R/V Polar Duke Farewell Tribute
in the Laboratory for Microbial Oceanography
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The Drake Passage Storm
University of Southern Mississippi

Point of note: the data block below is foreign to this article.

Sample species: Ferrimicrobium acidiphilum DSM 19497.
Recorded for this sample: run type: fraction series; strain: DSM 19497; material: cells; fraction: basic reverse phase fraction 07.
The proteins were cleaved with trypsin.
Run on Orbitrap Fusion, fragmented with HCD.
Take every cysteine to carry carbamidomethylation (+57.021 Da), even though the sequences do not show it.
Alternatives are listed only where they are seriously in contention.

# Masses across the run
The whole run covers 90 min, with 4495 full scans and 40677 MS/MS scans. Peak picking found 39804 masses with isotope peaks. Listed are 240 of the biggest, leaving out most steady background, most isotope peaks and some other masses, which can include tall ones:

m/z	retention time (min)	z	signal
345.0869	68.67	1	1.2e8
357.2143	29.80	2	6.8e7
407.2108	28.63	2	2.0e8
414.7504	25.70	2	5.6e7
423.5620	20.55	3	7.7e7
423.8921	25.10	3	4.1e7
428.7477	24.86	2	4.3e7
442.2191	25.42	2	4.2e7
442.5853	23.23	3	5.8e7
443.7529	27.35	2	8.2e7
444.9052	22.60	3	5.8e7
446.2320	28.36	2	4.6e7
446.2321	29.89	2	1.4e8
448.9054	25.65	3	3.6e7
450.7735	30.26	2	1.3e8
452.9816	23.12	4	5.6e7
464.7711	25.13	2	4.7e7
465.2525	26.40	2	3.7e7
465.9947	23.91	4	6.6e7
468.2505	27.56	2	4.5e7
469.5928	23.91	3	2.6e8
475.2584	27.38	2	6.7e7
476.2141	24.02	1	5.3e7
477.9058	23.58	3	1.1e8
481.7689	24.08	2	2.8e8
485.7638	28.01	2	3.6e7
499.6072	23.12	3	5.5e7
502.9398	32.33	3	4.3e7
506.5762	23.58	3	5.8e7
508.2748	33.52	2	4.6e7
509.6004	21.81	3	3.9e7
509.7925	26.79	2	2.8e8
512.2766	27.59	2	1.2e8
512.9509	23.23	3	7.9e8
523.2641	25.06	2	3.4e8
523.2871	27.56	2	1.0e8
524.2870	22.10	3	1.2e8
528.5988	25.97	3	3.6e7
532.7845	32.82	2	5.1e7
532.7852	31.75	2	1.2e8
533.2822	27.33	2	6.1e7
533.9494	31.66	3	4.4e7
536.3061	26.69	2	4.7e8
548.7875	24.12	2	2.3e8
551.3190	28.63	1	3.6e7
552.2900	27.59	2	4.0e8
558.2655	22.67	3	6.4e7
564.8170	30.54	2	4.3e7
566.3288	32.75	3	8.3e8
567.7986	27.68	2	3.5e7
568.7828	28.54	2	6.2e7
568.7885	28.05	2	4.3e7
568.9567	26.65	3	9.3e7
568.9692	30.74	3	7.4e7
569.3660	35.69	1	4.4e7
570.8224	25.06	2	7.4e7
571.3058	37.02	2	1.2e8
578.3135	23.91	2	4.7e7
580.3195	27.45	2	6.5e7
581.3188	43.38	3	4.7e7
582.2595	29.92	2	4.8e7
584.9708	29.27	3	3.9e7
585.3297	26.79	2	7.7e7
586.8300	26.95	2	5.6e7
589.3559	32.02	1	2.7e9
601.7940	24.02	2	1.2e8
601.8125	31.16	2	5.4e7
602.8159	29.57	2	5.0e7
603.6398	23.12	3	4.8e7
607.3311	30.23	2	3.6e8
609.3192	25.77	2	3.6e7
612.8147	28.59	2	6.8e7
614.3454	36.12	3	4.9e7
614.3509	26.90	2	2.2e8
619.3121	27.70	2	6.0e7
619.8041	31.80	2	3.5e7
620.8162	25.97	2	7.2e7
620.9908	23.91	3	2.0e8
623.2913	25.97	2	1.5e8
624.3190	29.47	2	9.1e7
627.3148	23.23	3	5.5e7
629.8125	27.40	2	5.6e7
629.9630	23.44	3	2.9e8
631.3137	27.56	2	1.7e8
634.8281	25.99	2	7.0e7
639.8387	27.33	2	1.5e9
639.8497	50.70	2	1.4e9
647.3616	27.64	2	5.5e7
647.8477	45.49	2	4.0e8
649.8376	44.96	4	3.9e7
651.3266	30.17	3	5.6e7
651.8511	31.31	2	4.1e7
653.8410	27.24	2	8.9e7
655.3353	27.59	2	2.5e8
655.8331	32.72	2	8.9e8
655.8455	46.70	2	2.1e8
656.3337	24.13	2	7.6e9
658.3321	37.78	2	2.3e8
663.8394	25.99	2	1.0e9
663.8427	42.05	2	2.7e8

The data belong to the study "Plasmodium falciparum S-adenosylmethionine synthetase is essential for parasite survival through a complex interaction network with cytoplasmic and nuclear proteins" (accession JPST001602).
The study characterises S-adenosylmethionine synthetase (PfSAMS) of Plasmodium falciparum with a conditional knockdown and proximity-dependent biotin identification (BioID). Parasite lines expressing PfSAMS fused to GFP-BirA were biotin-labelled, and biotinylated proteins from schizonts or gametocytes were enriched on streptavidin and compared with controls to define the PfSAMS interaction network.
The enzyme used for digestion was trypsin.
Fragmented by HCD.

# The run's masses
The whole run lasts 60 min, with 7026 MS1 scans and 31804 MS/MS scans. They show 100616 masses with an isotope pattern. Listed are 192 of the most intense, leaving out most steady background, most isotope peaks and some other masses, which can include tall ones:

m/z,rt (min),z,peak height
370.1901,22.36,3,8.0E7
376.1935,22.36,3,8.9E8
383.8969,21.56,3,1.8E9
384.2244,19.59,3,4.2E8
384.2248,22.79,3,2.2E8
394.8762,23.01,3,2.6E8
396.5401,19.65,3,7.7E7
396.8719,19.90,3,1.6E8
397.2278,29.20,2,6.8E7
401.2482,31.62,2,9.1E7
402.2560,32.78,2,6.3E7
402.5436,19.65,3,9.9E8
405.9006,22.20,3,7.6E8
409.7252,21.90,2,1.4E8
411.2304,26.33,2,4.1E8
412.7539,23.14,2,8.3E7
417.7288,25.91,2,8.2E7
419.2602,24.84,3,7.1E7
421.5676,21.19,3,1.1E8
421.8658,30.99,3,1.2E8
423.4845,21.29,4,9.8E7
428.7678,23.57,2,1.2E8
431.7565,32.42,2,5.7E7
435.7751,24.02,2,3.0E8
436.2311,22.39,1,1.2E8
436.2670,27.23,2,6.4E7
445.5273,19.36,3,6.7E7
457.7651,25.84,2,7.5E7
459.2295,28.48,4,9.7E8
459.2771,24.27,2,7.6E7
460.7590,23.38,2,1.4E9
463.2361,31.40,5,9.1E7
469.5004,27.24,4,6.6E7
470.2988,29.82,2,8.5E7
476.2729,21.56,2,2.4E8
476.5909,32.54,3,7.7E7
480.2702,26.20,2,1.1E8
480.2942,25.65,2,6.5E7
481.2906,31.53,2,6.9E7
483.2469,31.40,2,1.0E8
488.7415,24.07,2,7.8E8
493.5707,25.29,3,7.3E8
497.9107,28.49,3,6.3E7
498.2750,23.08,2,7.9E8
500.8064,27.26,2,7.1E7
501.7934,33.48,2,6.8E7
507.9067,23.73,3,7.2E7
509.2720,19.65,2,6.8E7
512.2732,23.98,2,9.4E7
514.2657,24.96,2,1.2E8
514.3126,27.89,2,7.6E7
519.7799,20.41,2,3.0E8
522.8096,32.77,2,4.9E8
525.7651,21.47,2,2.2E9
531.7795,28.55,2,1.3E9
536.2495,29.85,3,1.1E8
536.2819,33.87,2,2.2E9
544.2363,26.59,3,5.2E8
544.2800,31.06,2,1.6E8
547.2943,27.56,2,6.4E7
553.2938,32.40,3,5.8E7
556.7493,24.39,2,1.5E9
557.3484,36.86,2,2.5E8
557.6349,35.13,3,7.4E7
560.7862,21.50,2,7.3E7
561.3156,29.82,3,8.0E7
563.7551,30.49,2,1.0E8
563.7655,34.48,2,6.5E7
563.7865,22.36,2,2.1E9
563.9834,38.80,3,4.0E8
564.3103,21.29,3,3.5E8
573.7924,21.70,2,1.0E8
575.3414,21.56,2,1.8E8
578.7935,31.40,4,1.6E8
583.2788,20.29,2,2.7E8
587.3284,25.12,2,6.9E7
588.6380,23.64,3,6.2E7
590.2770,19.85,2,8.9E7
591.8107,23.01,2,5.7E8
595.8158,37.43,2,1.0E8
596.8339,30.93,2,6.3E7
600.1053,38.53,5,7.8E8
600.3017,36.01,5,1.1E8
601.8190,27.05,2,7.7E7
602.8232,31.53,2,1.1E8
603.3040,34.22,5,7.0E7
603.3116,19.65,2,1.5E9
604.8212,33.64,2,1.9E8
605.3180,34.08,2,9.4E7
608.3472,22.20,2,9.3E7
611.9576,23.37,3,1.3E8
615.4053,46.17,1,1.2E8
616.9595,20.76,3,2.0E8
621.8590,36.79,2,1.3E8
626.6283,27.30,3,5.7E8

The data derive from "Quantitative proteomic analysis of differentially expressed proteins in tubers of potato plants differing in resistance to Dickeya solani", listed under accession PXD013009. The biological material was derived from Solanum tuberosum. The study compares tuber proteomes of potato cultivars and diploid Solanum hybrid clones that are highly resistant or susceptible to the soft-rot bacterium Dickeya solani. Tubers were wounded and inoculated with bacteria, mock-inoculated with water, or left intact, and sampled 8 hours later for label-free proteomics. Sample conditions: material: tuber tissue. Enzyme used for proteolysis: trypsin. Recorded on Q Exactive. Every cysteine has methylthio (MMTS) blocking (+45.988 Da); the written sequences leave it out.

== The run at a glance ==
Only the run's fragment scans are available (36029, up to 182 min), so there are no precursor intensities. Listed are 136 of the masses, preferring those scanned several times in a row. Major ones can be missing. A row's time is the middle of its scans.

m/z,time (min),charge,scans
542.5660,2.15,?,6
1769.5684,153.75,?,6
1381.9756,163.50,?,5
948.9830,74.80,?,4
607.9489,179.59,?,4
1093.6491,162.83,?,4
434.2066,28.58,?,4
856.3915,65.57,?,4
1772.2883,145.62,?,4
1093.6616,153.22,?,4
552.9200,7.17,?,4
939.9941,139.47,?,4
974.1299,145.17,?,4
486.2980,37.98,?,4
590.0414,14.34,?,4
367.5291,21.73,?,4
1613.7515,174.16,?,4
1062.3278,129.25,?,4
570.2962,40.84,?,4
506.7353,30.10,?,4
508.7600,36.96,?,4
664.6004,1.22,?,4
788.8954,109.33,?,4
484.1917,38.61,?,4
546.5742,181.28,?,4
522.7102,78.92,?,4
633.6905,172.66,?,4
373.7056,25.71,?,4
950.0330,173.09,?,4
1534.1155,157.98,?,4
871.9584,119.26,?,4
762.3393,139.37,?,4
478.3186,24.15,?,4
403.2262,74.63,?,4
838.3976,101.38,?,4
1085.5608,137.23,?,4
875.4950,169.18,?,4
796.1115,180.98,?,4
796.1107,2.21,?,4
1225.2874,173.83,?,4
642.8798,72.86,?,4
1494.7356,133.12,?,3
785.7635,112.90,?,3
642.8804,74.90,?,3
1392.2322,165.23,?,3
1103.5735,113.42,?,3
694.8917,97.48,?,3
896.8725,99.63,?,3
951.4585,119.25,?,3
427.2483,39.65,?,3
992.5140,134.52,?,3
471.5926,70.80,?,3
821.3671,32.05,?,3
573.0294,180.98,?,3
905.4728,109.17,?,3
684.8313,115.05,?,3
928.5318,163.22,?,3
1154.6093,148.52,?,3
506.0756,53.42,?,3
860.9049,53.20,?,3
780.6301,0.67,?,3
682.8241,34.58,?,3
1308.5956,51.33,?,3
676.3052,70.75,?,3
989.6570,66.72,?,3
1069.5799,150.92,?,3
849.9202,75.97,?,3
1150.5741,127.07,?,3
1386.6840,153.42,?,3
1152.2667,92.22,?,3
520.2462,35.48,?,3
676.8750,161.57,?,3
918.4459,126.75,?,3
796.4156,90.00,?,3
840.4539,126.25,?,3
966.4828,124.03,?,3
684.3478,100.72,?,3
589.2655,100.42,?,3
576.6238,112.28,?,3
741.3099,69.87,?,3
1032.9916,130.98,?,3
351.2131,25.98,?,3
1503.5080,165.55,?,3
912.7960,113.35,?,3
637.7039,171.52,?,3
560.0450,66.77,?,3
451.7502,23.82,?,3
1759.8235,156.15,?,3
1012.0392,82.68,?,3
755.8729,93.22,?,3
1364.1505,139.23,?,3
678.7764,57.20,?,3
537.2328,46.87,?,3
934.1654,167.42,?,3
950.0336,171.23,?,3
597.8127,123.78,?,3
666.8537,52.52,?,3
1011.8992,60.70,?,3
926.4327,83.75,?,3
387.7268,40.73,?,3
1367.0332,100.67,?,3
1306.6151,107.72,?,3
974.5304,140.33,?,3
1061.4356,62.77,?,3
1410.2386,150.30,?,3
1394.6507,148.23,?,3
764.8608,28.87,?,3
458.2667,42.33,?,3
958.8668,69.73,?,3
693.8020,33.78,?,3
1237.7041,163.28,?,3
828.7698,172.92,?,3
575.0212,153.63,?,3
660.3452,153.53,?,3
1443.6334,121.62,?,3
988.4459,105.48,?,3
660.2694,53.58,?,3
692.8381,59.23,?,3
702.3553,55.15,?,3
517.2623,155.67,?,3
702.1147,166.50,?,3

Everyone who travels to the Antarctic Peninsula by vessel must first transit the infamous DRAKE PASSAGE. I have and I did -- but just barely. Before deployment in September 1989, I had been warned of the massive waves and unkindly seas that one might encounter in Drake Passage. However, our southbound voyage was relatively calm and even enjoyable...."Lake Drake," as we say. I began to think that most of the horror stories that I had heard about this region were simply exaggerations -- nothing could really be that bad, or could it? Well, it did not take long for me to find out. A few weeks later, on our return trip to Punta Arenas after a short, but successful sediment deployment leg, we ran into one of the legendary Drake Passage storms. The intensity of the seas are still talked about today and our September 1989 northbound journey stands as one of the roughest on record during the 13-year Polar Duke charter. The estimated wave heights were >20-25 m (that's meters!) .....in any case, a picture or two is worth a thousand words so I will leave you with a bridge-eye view of the fury of the Drake (photos).